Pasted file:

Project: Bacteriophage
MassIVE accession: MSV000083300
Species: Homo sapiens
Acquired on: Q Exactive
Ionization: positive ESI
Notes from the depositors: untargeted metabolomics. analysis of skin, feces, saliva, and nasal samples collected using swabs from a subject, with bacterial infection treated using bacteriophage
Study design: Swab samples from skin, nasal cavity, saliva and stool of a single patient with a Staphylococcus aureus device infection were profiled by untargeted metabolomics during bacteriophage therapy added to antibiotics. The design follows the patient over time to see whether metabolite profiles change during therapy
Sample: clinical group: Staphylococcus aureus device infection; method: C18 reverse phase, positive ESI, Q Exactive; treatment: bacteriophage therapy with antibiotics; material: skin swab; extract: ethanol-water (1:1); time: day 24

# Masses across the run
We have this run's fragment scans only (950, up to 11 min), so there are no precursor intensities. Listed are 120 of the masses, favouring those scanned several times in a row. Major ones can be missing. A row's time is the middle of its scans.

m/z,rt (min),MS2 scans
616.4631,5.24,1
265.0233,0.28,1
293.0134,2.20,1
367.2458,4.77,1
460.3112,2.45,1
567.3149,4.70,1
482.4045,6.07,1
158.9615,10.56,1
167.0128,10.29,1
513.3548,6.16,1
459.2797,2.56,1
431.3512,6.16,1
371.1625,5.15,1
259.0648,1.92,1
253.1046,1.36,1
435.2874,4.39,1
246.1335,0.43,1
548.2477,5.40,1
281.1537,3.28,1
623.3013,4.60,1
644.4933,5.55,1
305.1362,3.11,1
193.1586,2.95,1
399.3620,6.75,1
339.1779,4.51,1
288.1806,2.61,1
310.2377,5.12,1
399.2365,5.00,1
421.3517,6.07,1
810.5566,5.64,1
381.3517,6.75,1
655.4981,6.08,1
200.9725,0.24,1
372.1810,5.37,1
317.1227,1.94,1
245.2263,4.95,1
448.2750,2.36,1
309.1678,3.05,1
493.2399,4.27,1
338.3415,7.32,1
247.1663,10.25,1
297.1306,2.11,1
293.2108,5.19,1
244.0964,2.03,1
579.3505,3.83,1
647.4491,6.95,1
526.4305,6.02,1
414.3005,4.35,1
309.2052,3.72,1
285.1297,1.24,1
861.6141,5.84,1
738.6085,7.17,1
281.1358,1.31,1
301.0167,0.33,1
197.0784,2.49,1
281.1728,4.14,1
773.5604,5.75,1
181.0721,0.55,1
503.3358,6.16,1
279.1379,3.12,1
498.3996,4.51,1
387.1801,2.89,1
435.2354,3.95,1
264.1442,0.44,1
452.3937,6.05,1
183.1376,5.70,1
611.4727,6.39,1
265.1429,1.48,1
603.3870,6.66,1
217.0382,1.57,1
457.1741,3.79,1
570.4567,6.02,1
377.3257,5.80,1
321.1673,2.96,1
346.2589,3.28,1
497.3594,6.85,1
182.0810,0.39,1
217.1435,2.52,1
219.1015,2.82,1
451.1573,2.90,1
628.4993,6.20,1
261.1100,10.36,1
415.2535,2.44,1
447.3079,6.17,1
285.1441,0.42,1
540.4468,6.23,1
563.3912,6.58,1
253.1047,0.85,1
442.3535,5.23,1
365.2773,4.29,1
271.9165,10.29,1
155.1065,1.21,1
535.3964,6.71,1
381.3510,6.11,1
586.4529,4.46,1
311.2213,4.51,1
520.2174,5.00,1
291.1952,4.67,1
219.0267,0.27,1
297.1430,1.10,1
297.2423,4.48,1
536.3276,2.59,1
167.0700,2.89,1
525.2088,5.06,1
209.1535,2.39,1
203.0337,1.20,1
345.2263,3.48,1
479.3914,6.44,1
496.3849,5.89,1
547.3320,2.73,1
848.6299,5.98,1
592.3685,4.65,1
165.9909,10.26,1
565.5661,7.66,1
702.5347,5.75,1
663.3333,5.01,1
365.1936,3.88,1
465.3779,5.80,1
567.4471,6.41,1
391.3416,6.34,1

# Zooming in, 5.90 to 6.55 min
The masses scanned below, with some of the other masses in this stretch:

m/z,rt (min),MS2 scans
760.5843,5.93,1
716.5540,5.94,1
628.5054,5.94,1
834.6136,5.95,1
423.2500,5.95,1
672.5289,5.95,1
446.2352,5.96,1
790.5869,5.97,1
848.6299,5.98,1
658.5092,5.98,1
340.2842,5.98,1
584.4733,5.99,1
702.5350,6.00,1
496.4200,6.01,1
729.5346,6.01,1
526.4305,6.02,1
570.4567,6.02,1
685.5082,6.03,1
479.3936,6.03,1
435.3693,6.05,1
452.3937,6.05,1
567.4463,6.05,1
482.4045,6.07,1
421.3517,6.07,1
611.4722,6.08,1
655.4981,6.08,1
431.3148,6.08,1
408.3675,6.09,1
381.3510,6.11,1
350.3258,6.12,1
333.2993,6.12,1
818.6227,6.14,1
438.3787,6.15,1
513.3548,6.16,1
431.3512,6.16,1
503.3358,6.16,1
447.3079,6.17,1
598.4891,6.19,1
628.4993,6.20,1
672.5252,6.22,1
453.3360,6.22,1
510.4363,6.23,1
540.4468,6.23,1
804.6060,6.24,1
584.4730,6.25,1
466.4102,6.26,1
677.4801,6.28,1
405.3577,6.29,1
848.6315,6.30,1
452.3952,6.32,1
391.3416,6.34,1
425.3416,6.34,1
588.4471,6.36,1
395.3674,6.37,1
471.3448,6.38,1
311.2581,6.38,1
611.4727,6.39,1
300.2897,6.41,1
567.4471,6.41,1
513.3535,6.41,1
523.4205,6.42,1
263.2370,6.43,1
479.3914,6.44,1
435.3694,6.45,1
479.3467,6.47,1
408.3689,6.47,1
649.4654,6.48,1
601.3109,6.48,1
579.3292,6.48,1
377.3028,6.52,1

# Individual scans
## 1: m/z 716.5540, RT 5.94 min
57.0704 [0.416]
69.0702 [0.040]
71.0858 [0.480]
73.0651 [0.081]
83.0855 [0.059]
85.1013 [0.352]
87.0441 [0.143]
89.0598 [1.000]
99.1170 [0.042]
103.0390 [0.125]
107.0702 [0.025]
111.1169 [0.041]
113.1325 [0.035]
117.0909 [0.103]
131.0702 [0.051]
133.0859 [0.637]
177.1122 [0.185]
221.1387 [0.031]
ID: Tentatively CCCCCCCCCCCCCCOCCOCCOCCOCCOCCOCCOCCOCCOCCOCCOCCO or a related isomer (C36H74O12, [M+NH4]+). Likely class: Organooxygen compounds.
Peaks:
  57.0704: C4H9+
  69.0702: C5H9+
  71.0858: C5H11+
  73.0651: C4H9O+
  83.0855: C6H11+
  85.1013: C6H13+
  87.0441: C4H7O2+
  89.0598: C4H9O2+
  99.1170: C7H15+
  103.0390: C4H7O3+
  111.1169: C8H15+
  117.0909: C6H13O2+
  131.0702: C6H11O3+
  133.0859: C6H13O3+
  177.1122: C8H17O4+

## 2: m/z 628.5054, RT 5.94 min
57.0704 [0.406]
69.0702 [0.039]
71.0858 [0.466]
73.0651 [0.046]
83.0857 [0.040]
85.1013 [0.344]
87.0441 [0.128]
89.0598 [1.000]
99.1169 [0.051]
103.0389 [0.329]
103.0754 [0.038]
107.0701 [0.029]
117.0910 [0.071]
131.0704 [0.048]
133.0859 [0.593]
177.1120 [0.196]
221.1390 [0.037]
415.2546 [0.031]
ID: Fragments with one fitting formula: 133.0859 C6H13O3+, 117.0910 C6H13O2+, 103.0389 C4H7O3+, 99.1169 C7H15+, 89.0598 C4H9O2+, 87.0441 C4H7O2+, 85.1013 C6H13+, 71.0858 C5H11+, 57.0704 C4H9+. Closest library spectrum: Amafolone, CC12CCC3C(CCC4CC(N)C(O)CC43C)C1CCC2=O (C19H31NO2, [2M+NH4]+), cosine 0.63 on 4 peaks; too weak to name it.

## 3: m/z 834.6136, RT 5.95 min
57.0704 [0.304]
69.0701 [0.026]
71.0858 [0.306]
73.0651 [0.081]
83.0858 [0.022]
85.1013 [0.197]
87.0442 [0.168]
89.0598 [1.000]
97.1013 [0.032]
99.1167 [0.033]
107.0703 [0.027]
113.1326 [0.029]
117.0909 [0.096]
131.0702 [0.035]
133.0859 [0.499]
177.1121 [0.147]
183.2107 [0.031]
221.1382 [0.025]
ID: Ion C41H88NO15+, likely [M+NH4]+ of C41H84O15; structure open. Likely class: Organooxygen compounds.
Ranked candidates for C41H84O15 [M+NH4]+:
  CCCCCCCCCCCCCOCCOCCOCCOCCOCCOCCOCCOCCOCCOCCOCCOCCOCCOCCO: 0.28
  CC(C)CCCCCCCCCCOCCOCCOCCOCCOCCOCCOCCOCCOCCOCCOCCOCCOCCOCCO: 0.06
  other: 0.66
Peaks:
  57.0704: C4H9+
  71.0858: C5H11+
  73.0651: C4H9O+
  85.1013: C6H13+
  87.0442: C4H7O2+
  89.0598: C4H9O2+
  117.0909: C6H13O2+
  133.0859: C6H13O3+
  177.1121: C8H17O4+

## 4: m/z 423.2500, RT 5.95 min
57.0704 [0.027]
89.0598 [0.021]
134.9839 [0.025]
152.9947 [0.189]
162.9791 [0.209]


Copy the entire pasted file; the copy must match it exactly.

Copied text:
Project: Bacteriophage
MassIVE accession: MSV000083300
Species: Homo sapiens
Acquired on: Q Exactive
Ionization: positive ESI
Notes from the depositors: untargeted metabolomics. analysis of skin, feces, saliva, and nasal samples collected using swabs from a subject, with bacterial infection treated using bacteriophage
Study design: Swab samples from skin, nasal cavity, saliva and stool of a single patient with a Staphylococcus aureus device infection were profiled by untargeted metabolomics during bacteriophage therapy added to antibiotics. The design follows the patient over time to see whether metabolite profiles change during therapy
Sample: clinical group: Staphylococcus aureus device infection; method: C18 reverse phase, positive ESI, Q Exactive; treatment: bacteriophage therapy with antibiotics; material: skin swab; extract: ethanol-water (1:1); time: day 24

# Masses across the run
We have this run's fragment scans only (950, up to 11 min), so there are no precursor intensities. Listed are 120 of the masses, favouring those scanned several times in a row. Major ones can be missing. A row's time is the middle of its scans.

m/z,rt (min),MS2 scans
616.4631,5.24,1
265.0233,0.28,1
293.0134,2.20,1
367.2458,4.77,1
460.3112,2.45,1
567.3149,4.70,1
482.4045,6.07,1
158.9615,10.56,1
167.0128,10.29,1
513.3548,6.16,1
459.2797,2.56,1
431.3512,6.16,1
371.1625,5.15,1
259.0648,1.92,1
253.1046,1.36,1
435.2874,4.39,1
246.1335,0.43,1
548.2477,5.40,1
281.1537,3.28,1
623.3013,4.60,1
644.4933,5.55,1
305.1362,3.11,1
193.1586,2.95,1
399.3620,6.75,1
339.1779,4.51,1
288.1806,2.61,1
310.2377,5.12,1
399.2365,5.00,1
421.3517,6.07,1
810.5566,5.64,1
381.3517,6.75,1
655.4981,6.08,1
200.9725,0.24,1
372.1810,5.37,1
317.1227,1.94,1
245.2263,4.95,1
448.2750,2.36,1
309.1678,3.05,1
493.2399,4.27,1
338.3415,7.32,1
247.1663,10.25,1
297.1306,2.11,1
293.2108,5.19,1
244.0964,2.03,1
579.3505,3.83,1
647.4491,6.95,1
526.4305,6.02,1
414.3005,4.35,1
309.2052,3.72,1
285.1297,1.24,1
861.6141,5.84,1
738.6085,7.17,1
281.1358,1.31,1
301.0167,0.33,1
197.0784,2.49,1
281.1728,4.14,1
773.5604,5.75,1
181.0721,0.55,1
503.3358,6.16,1
279.1379,3.12,1
498.3996,4.51,1
387.1801,2.89,1
435.2354,3.95,1
264.1442,0.44,1
452.3937,6.05,1
183.1376,5.70,1
611.4727,6.39,1
265.1429,1.48,1
603.3870,6.66,1
217.0382,1.57,1
457.1741,3.79,1
570.4567,6.02,1
377.3257,5.80,1
321.1673,2.96,1
346.2589,3.28,1
497.3594,6.85,1
182.0810,0.39,1
217.1435,2.52,1
219.1015,2.82,1
451.1573,2.90,1
628.4993,6.20,1
261.1100,10.36,1
415.2535,2.44,1
447.3079,6.17,1
285.1441,0.42,1
540.4468,6.23,1
563.3912,6.58,1
253.1047,0.85,1
442.3535,5.23,1
365.2773,4.29,1
271.9165,10.29,1
155.1065,1.21,1
535.3964,6.71,1
381.3510,6.11,1
586.4529,4.46,1
311.2213,4.51,1
520.2174,5.00,1
291.1952,4.67,1
219.0267,0.27,1
297.1430,1.10,1
297.2423,4.48,1
536.3276,2.59,1
167.0700,2.89,1
525.2088,5.06,1
209.1535,2.39,1
203.0337,1.20,1
345.2263,3.48,1
479.3914,6.44,1
496.3849,5.89,1
547.3320,2.73,1
848.6299,5.98,1
592.3685,4.65,1
165.9909,10.26,1
565.5661,7.66,1
702.5347,5.75,1
663.3333,5.01,1
365.1936,3.88,1
465.3779,5.80,1
567.4471,6.41,1
391.3416,6.34,1

# Zooming in, 5.90 to 6.55 min
The masses scanned below, with some of the other masses in this stretch:

m/z,rt (min),MS2 scans
760.5843,5.93,1
716.5540,5.94,1
628.5054,5.94,1
834.6136,5.95,1
423.2500,5.95,1
672.5289,5.95,1
446.2352,5.96,1
790.5869,5.97,1
848.6299,5.98,1
658.5092,5.98,1
340.2842,5.98,1
584.4733,5.99,1
702.5350,6.00,1
496.4200,6.01,1
729.5346,6.01,1
526.4305,6.02,1
570.4567,6.02,1
685.5082,6.03,1
479.3936,6.03,1
435.3693,6.05,1
452.3937,6.05,1
567.4463,6.05,1
482.4045,6.07,1
421.3517,6.07,1
611.4722,6.08,1
655.4981,6.08,1
431.3148,6.08,1
408.3675,6.09,1
381.3510,6.11,1
350.3258,6.12,1
333.2993,6.12,1
818.6227,6.14,1
438.3787,6.15,1
513.3548,6.16,1
431.3512,6.16,1
503.3358,6.16,1
447.3079,6.17,1
598.4891,6.19,1
628.4993,6.20,1
672.5252,6.22,1
453.3360,6.22,1
510.4363,6.23,1
540.4468,6.23,1
804.6060,6.24,1
584.4730,6.25,1
466.4102,6.26,1
677.4801,6.28,1
405.3577,6.29,1
848.6315,6.30,1
452.3952,6.32,1
391.3416,6.34,1
425.3416,6.34,1
588.4471,6.36,1
395.3674,6.37,1
471.3448,6.38,1
311.2581,6.38,1
611.4727,6.39,1
300.2897,6.41,1
567.4471,6.41,1
513.3535,6.41,1
523.4205,6.42,1
263.2370,6.43,1
479.3914,6.44,1
435.3694,6.45,1
479.3467,6.47,1
408.3689,6.47,1
649.4654,6.48,1
601.3109,6.48,1
579.3292,6.48,1
377.3028,6.52,1

# Individual scans
## 1: m/z 716.5540, RT 5.94 min
57.0704 [0.416]
69.0702 [0.040]
71.0858 [0.480]
73.0651 [0.081]
83.0855 [0.059]
85.1013 [0.352]
87.0441 [0.143]
89.0598 [1.000]
99.1170 [0.042]
103.0390 [0.125]
107.0702 [0.025]
111.1169 [0.041]
113.1325 [0.035]
117.0909 [0.103]
131.0702 [0.051]
133.0859 [0.637]
177.1122 [0.185]
221.1387 [0.031]
ID: Tentatively CCCCCCCCCCCCCCOCCOCCOCCOCCOCCOCCOCCOCCOCCOCCOCCO or a related isomer (C36H74O12, [M+NH4]+). Likely class: Organooxygen compounds.
Peaks:
  57.0704: C4H9+
  69.0702: C5H9+
  71.0858: C5H11+
  73.0651: C4H9O+
  83.0855: C6H11+
  85.1013: C6H13+
  87.0441: C4H7O2+
  89.0598: C4H9O2+
  99.1170: C7H15+
  103.0390: C4H7O3+
  111.1169: C8H15+
  117.0909: C6H13O2+
  131.0702: C6H11O3+
  133.0859: C6H13O3+
  177.1122: C8H17O4+

## 2: m/z 628.5054, RT 5.94 min
57.0704 [0.406]
69.0702 [0.039]
71.0858 [0.466]
73.0651 [0.046]
83.0857 [0.040]
85.1013 [0.344]
87.0441 [0.128]
89.0598 [1.000]
99.1169 [0.051]
103.0389 [0.329]
103.0754 [0.038]
107.0701 [0.029]
117.0910 [0.071]
131.0704 [0.048]
133.0859 [0.593]
177.1120 [0.196]
221.1390 [0.037]
415.2546 [0.031]
ID: Fragments with one fitting formula: 133.0859 C6H13O3+, 117.0910 C6H13O2+, 103.0389 C4H7O3+, 99.1169 C7H15+, 89.0598 C4H9O2+, 87.0441 C4H7O2+, 85.1013 C6H13+, 71.0858 C5H11+, 57.0704 C4H9+. Closest library spectrum: Amafolone, CC12CCC3C(CCC4CC(N)C(O)CC43C)C1CCC2=O (C19H31NO2, [2M+NH4]+), cosine 0.63 on 4 peaks; too weak to name it.

## 3: m/z 834.6136, RT 5.95 min
57.0704 [0.304]
69.0701 [0.026]
71.0858 [0.306]
73.0651 [0.081]
83.0858 [0.022]
85.1013 [0.197]
87.0442 [0.168]
89.0598 [1.000]
97.1013 [0.032]
99.1167 [0.033]
107.0703 [0.027]
113.1326 [0.029]
117.0909 [0.096]
131.0702 [0.035]
133.0859 [0.499]
177.1121 [0.147]
183.2107 [0.031]
221.1382 [0.025]
ID: Ion C41H88NO15+, likely [M+NH4]+ of C41H84O15; structure open. Likely class: Organooxygen compounds.
Ranked candidates for C41H84O15 [M+NH4]+:
  CCCCCCCCCCCCCOCCOCCOCCOCCOCCOCCOCCOCCOCCOCCOCCOCCOCCOCCO: 0.28
  CC(C)CCCCCCCCCCOCCOCCOCCOCCOCCOCCOCCOCCOCCOCCOCCOCCOCCOCCO: 0.06
  other: 0.66
Peaks:
  57.0704: C4H9+
  71.0858: C5H11+
  73.0651: C4H9O+
  85.1013: C6H13+
  87.0442: C4H7O2+
  89.0598: C4H9O2+
  117.0909: C6H13O2+
  133.0859: C6H13O3+
  177.1121: C8H17O4+

## 4: m/z 423.2500, RT 5.95 min
57.0704 [0.027]
89.0598 [0.021]
134.9839 [0.025]
152.9947 [0.189]
162.9791 [0.209]